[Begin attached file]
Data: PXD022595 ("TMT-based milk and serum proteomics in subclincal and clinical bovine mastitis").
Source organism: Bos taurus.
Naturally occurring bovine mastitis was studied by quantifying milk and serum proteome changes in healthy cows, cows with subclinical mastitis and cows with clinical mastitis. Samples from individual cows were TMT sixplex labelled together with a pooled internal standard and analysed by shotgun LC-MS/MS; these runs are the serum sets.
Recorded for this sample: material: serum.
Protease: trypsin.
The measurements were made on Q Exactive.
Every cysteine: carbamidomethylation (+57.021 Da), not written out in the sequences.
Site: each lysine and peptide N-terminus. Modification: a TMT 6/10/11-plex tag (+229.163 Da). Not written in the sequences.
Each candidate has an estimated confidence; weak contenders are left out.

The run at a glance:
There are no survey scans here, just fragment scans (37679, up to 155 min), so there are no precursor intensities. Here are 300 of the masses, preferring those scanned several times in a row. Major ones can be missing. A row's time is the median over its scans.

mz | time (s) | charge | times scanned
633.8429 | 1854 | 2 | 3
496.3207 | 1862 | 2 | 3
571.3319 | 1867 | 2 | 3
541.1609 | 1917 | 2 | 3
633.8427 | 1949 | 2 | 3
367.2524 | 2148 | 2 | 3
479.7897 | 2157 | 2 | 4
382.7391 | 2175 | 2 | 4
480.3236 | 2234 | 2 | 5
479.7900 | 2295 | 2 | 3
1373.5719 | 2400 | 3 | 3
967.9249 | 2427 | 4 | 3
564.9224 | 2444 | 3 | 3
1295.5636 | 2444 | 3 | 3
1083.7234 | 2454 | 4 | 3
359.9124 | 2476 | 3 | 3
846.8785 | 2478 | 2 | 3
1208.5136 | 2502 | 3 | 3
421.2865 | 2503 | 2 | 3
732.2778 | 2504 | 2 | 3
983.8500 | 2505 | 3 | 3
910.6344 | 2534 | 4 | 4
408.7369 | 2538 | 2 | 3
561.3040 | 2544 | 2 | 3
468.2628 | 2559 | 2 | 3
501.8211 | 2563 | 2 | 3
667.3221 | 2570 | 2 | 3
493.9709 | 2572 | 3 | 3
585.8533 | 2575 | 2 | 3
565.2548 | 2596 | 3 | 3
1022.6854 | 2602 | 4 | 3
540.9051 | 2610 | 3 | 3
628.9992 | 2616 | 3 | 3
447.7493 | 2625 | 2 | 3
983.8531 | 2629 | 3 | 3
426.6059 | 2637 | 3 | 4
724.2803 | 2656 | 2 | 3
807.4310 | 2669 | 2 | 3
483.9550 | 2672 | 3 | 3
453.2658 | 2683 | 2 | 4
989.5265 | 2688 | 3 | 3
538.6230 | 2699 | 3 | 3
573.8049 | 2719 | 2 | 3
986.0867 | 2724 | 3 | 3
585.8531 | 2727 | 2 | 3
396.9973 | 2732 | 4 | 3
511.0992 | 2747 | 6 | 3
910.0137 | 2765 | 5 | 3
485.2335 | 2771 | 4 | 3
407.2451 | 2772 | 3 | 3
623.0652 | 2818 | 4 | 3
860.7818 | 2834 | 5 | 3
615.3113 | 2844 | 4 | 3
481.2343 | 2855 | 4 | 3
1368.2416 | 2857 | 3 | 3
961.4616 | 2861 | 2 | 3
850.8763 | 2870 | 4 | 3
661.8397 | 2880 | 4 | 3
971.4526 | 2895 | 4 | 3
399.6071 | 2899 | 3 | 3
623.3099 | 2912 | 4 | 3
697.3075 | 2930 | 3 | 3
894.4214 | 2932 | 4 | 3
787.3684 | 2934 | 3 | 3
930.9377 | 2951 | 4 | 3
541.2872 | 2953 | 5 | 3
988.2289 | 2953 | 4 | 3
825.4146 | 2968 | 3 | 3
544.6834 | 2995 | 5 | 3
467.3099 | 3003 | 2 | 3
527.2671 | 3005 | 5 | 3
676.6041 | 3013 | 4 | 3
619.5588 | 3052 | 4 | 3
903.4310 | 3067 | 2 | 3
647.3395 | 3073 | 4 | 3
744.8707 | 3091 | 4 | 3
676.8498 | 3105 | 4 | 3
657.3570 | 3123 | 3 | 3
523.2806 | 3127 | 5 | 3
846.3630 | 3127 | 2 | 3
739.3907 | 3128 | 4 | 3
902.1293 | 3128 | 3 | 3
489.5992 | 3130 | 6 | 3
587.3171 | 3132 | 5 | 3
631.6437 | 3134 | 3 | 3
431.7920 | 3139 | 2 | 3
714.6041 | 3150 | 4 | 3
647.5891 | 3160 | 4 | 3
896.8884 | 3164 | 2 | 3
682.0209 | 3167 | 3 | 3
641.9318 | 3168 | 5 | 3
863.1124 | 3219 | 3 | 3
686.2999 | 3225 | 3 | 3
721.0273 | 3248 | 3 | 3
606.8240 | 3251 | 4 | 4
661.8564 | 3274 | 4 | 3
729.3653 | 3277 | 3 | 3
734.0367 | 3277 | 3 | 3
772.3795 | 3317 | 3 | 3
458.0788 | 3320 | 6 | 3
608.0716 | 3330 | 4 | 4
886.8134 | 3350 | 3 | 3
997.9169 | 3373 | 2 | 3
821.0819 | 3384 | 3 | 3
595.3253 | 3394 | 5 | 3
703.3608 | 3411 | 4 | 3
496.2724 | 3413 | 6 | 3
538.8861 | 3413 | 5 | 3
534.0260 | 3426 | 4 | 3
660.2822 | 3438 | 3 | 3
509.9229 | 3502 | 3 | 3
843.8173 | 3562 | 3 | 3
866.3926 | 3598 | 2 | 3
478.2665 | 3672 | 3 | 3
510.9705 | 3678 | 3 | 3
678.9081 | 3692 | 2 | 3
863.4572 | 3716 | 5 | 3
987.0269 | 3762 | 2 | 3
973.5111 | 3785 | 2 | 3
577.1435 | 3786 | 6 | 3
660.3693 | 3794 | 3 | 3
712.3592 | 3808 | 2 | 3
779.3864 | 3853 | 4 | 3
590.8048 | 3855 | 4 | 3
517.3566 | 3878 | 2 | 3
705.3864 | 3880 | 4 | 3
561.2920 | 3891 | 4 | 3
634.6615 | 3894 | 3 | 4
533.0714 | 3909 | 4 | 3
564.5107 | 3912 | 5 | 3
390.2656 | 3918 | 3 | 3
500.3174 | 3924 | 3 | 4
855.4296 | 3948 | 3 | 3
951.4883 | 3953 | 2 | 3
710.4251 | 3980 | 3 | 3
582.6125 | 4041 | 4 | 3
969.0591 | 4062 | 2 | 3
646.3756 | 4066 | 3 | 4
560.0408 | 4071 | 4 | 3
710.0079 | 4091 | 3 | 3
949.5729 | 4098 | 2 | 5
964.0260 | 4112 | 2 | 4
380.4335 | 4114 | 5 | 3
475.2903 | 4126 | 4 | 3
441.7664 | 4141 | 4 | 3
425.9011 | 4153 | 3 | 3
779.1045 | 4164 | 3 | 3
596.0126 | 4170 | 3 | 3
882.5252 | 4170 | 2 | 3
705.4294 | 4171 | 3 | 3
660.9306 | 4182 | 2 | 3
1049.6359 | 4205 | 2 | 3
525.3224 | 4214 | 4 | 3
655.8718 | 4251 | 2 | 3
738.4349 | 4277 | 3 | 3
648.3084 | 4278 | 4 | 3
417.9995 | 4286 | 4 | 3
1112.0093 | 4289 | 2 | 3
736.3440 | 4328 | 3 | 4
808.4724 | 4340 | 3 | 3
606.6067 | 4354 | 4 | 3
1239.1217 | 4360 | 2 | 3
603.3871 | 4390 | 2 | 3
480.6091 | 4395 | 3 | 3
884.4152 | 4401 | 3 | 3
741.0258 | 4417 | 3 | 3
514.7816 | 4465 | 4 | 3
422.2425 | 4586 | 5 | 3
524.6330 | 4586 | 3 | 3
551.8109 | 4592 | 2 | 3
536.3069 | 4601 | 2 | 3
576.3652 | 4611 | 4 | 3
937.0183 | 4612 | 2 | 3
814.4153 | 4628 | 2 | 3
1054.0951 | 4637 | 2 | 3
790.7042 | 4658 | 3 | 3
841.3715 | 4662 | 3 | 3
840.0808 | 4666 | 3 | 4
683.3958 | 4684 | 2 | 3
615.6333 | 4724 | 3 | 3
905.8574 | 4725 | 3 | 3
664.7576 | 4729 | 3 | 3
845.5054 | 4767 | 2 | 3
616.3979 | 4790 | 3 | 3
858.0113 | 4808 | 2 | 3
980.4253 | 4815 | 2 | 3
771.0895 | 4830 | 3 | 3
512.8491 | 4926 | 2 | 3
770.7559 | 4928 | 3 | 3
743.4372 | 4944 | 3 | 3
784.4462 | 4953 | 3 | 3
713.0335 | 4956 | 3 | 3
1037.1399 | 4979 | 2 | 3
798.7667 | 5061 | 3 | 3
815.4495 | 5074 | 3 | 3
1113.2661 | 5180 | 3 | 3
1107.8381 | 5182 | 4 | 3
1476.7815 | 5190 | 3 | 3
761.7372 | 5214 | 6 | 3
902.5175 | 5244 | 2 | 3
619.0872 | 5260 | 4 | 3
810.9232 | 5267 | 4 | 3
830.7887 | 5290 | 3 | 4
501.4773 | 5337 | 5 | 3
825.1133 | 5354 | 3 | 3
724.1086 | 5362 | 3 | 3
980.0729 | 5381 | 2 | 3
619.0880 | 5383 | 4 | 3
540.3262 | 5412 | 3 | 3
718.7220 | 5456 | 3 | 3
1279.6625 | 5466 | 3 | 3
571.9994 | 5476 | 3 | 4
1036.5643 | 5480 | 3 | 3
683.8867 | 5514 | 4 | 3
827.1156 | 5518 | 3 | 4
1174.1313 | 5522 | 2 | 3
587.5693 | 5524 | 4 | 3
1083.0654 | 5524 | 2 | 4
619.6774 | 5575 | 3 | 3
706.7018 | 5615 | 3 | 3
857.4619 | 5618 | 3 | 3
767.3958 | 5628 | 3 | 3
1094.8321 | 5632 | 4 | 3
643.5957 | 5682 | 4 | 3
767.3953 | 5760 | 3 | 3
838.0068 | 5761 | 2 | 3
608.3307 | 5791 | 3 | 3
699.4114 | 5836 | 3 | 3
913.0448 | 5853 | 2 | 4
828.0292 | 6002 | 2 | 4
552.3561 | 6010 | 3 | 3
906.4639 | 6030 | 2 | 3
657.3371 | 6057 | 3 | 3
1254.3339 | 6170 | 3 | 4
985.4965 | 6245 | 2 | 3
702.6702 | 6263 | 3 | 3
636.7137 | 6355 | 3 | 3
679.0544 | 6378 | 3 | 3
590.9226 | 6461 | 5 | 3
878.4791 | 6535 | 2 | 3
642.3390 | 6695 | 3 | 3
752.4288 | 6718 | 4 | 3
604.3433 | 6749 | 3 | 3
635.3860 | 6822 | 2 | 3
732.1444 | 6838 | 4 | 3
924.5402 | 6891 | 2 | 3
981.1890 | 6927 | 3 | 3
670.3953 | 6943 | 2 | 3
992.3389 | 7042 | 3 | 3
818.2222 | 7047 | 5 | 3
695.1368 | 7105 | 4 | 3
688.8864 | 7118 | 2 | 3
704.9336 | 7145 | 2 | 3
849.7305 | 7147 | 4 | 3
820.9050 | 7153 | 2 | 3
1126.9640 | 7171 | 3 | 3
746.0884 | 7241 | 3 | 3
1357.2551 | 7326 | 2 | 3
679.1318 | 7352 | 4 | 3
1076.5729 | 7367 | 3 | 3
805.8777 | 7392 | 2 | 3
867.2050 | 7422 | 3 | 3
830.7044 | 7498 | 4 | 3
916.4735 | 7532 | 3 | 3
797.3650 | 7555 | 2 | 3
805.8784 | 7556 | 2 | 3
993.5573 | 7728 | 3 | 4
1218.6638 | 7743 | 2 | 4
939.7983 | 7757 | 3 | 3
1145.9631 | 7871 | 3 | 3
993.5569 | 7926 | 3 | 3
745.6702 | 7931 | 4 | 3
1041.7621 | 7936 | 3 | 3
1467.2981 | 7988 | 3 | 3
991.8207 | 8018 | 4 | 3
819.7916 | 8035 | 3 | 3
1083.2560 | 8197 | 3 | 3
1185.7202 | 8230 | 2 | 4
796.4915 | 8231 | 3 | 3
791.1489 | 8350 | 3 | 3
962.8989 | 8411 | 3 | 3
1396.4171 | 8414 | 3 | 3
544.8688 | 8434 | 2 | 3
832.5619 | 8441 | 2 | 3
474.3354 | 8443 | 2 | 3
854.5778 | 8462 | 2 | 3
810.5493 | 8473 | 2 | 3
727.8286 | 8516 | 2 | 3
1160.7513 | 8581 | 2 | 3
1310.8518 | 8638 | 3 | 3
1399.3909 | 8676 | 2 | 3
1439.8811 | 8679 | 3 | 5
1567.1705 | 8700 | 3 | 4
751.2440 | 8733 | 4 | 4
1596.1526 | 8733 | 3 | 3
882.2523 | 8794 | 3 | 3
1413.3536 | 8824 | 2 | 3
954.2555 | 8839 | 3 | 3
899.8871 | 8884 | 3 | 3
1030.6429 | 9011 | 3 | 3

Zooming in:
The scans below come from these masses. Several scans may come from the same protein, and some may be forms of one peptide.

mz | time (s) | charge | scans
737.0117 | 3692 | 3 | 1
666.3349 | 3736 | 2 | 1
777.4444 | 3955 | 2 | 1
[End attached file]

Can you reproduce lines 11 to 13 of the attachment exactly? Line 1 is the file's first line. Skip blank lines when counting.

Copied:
There are no survey scans here, just fragment scans (37679, up to 155 min), so there are no precursor intensities. Here are 300 of the masses, preferring those scanned several times in a row. Major ones can be missing. A row's time is the median over its scans.

mz | time (s) | charge | times scanned
633.8429 | 1854 | 2 | 3